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Caucasus: Chechen Refugees Afraid To Return Home As Russia Steps Up Security Measures

  • Valentinas Mite

Chechen refugees in camps in neighboring Ingushetia say they are increasingly fearful of returning home. They say conditions have deteriorated in Chechnya in the wake of last month's hostage crisis in Moscow and renewed Russian military operations in the breakaway republic. This week, residents of some of the camps sent a letter to the Kazakh president asking him if they could settle in Kazakhstan, the same place where Josef Stalin deported them during World War II.

Prague, 15 November 2002 (RFE/RL) -- This week, about 300 Chechen refugees appealed in a letter to Kazakh President Nursultan Nazarbaev asking to be allowed to live in Kazakhstan, the same place that Soviet dictator Josef Stalin deported the Chechens in the 1940s.

In the letter, the refugees said their situation, being forced to return to war-torn Chechnya, was "worse than during the [1940s] deportation."

The refugees say the security situation in Chechnya has deteriorated as Russian authorities have stepped up measures against Chechen separatists after last month's hostage crisis in Moscow.

Yelena Bonner, the human rights activist and widow of Nobel Peace Prize laureate Andrei Sakharov, told RFE/RL she is shocked by the plight of the refugees. "I am shocked by the recent events when refugees living in the camps in Ingushetia appealed to President Nazarbaev. What despair, what extreme pain pushed them to the point when they asked to be allowed to go to the places of former deportation?" Bonner said.

Jean-Paul Cavalieri, a senior official in the Moscow office of the United Nations High Commissioner for Refugees (UNHCR), said the refugees find themselves in a dire state. He said most are concentrated in Ingushetia and other regions of North Caucasus, while there are approximately 140,000 displaced persons in Chechnya itself.

Cavalieri said the recent trend of refugees to return home has slowed in the wake of renewed Russian military operations in Chechnya. Now, the number leaving the republic is once again larger than those going back. "At the same time, we see returns to Chechnya that are still ongoing. However, for the last two weeks, the number of returnees to Chechnya, as we could monitor, was lower than the number of new arrivals to Ingushetia," Cavalieri said.

Akhmed Barahov represents the Russian Human Rights organization Memorial in Ingushetia. He told RFE/RL the appeal by the Chechen refugees to the Kazakh president is a result of security measures imposed on the camps and in Chechnya itself. The Russian military has stationed troops around the perimeter of four camps in Ingushetia.

He said refugees are frightened by the troop deployments, and they no longer feel safe. They say soldiers fire weapons into the air at night and do other things to cause unease. "In the wake of the [October hostage crisis] in Moscow, many people [living in the camps] feel the pressure themselves. Today, the inhabitants of those four camps where the military is deployed anticipate nothing good in the future. They wait only for bad things to happen," Barahov said.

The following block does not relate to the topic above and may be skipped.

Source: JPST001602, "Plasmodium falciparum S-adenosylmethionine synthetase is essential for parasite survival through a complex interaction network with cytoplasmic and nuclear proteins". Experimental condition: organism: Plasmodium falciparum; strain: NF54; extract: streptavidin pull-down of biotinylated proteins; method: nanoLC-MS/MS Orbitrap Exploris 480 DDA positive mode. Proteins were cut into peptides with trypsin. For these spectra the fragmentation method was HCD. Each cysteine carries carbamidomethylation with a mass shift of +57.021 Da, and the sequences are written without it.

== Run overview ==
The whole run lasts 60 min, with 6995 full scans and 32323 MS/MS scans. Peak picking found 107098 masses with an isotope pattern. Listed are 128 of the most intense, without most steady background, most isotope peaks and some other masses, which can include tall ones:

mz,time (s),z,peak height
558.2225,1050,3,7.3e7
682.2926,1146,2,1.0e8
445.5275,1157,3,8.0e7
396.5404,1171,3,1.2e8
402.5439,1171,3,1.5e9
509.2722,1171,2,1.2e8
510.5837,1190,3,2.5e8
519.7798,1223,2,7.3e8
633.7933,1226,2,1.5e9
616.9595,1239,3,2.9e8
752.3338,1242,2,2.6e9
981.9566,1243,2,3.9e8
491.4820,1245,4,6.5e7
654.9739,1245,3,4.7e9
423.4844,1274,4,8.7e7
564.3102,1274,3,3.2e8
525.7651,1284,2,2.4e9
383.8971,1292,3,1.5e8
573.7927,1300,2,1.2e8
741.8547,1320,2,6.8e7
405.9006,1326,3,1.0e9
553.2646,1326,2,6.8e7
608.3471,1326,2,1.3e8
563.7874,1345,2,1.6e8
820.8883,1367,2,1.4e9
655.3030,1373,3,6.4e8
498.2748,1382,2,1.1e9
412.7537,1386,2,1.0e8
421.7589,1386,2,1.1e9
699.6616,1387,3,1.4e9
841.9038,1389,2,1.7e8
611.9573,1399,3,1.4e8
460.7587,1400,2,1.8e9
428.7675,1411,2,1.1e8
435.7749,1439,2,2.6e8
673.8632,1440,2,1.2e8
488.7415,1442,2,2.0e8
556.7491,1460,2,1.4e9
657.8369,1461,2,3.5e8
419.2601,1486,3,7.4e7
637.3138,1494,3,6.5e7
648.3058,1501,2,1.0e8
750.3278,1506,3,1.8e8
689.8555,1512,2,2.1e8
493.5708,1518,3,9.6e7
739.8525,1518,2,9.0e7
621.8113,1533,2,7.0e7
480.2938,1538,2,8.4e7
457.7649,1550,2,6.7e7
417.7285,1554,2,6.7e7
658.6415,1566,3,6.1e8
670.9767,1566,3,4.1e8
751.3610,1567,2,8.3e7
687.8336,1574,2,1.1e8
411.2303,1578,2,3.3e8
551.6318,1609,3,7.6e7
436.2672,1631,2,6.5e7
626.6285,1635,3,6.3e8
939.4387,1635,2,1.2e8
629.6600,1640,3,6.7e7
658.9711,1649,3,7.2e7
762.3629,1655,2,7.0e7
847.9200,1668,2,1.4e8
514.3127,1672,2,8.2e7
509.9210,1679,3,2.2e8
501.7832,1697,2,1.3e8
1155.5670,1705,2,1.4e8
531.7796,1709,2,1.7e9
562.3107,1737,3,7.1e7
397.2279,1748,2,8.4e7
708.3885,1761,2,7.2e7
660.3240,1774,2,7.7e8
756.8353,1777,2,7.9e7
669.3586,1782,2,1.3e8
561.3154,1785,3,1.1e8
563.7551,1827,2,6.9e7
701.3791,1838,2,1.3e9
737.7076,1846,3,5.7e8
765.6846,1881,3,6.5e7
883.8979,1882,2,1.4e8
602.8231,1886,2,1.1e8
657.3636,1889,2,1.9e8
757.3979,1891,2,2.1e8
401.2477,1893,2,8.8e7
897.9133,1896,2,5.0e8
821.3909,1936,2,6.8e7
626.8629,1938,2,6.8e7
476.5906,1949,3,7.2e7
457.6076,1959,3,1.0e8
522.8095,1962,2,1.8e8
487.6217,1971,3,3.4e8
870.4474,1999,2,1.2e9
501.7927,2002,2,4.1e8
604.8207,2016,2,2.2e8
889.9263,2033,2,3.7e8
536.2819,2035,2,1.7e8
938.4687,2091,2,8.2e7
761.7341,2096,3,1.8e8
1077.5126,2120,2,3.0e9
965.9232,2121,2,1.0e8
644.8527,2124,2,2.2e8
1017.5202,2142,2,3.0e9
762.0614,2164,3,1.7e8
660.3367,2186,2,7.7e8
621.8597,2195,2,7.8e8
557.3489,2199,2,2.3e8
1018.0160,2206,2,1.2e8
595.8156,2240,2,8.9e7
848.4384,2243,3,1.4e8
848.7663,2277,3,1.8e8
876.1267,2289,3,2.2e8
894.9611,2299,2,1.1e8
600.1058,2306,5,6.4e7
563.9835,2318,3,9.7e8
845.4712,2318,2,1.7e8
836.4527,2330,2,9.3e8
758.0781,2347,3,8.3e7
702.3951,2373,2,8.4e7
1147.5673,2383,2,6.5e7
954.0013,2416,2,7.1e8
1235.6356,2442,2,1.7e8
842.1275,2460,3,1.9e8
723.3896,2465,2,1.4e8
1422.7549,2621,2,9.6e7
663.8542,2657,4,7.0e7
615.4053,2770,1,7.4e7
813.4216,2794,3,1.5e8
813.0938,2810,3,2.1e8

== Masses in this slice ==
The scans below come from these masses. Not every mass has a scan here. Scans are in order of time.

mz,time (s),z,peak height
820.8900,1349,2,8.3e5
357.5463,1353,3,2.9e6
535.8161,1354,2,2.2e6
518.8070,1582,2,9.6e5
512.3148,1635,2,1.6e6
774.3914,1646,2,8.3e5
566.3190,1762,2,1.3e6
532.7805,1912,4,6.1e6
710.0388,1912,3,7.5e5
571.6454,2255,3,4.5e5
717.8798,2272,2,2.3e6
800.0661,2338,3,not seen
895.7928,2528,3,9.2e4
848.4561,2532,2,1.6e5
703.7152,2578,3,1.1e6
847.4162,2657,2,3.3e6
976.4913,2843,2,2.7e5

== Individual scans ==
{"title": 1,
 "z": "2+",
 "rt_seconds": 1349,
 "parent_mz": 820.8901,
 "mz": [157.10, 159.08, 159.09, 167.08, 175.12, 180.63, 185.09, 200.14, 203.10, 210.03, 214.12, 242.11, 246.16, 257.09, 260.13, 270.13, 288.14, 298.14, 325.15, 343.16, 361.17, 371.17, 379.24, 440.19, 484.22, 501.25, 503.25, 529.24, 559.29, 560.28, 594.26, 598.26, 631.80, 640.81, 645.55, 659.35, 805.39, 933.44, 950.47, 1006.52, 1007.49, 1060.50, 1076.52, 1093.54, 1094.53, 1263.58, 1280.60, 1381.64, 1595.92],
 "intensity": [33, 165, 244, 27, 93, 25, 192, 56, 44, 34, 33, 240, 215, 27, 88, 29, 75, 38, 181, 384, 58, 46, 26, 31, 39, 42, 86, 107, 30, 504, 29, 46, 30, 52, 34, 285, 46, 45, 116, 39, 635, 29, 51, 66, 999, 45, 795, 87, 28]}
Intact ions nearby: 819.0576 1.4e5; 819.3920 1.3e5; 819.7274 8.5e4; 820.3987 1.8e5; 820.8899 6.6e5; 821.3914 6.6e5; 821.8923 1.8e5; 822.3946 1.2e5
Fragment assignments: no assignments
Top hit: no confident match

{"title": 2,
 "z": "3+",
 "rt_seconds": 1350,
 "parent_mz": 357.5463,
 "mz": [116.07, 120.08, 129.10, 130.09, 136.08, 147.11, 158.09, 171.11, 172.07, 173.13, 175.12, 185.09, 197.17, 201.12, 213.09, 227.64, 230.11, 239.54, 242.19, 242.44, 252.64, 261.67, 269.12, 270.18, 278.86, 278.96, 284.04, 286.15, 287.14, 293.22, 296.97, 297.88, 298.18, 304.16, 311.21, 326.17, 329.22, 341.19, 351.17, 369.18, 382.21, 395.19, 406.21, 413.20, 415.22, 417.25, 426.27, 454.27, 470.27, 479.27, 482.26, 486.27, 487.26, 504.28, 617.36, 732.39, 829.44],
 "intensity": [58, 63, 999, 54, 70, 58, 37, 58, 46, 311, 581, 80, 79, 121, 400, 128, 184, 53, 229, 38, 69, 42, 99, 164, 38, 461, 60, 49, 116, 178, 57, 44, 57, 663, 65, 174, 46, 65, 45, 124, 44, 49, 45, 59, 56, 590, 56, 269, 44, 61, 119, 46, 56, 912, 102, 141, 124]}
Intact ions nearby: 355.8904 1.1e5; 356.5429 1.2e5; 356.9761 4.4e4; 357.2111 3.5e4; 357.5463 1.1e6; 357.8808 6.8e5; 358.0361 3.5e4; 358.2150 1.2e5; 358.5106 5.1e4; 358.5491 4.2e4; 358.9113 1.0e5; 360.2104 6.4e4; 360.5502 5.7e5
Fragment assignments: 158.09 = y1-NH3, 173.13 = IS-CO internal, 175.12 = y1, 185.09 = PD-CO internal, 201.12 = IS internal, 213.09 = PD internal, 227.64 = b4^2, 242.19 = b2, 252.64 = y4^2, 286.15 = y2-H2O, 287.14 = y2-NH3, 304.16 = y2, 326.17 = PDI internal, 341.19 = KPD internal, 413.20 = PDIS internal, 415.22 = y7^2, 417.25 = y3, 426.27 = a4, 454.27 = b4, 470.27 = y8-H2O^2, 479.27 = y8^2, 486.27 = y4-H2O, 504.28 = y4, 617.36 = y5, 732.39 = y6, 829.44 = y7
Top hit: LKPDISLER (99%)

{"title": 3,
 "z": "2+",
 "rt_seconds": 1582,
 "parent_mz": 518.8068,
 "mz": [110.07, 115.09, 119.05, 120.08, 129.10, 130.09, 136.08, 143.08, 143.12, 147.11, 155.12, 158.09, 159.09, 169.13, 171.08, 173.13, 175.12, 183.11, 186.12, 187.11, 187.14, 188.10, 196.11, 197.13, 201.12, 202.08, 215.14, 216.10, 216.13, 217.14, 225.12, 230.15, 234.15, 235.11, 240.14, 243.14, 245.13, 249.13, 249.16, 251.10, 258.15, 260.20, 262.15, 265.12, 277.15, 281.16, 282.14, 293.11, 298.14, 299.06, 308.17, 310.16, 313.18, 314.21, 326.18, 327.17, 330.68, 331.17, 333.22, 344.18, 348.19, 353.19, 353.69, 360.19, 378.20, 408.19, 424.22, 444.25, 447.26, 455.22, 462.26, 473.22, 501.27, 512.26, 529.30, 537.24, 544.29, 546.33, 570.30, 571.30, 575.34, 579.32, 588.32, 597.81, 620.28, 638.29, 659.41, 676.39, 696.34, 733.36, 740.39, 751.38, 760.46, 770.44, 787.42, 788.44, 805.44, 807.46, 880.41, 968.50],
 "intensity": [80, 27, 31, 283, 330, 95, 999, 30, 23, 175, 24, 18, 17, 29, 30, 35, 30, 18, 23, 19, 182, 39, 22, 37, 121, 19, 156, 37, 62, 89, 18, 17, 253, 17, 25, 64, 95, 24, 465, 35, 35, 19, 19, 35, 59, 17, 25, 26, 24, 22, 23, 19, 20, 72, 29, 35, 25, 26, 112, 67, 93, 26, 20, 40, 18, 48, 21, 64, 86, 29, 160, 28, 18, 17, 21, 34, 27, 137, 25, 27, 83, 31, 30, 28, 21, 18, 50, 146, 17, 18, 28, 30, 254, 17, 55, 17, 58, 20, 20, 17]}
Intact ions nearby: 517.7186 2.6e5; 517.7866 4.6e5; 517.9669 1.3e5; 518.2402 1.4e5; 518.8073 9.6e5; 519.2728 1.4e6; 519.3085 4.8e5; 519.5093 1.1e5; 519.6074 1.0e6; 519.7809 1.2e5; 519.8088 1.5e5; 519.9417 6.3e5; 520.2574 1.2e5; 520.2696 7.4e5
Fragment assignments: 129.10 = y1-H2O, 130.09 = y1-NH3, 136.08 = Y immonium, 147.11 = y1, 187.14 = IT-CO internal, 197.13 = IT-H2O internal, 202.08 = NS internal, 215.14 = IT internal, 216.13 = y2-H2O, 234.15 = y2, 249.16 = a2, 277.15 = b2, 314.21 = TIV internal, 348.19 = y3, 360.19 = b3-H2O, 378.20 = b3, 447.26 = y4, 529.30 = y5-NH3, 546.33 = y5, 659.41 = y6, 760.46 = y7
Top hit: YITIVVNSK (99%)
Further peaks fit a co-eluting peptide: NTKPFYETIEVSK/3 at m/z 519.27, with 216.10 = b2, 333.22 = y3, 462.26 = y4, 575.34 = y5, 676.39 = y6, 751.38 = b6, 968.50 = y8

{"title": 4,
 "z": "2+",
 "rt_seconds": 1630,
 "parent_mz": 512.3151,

Cavalieri said the Russian authorities have a legal right to deploy troops in any place on its territory, including the Russian republic of Ingushetia.

Ruslan Badalov, the chairman of the nongovernmental organization of Chechen refugees in Ingushetia, the Committee of National Salvation, agreed that the refugees do not feel secure in the camps. He said, "It would not surprise us if tomorrow the Russians announce they have found groups of terrorists functioning in the camps," Badalov said.

He said there are few alternatives for the refugees. Most remain reluctant to return home in spite of Russian calls that they do so. "'Would you [Russian authorities] build houses for us?' People say that they do not want to go back now. We came here without any help, and we will leave when the war will be over, when there will be security guarantees. Now, mopping-up operations are under way day and night [in Chechnya], death squads are operating, people are being abducted, being killed. No one is responsible for anything. It is a zone of lawlessness, something that resembles a concentration camp," Badalov said.

RFE/RL spoke by telephone with two Chechen refugees from the Alina camp on the Ingushetia-Chechnya border.

Mizana Jachnaeva told RFE/RL that three years ago her family left Chechnya. Jachnaeva complained that Russian authorities are pressing the refugees to go back to Chechnya. She said she will not go because it is unsafe. And she said her two children, aged 9 and 13, live in fear. "They are afraid of the [Russian] soldiers very much. We hardly managed to come here; we were bombed on our way. It was terrible. And what now -- go back? I think it is better to be killed here," Jachnaeva said.

Jachnaeva said she has no place to go. The house she lived in the center of Grozny has been demolished.

Roza Dudagova, a 45-year-old woman from a village of Miskeryurt, 25 kilometers from Grozny, told RFE/RL that her son went to Miskeryurt last spring and disappeared during a Russian military operation. "He didn't fight anywhere; he did nothing wrong. My son was very obedient, civilized. I brought him up without a husband. I have only two [sons]," Dudagova said.

Dudagova said she will never return to Chechnya because she does not want to lose her last son.

(RFE/RL's North Caucasus Service contributed to this report.)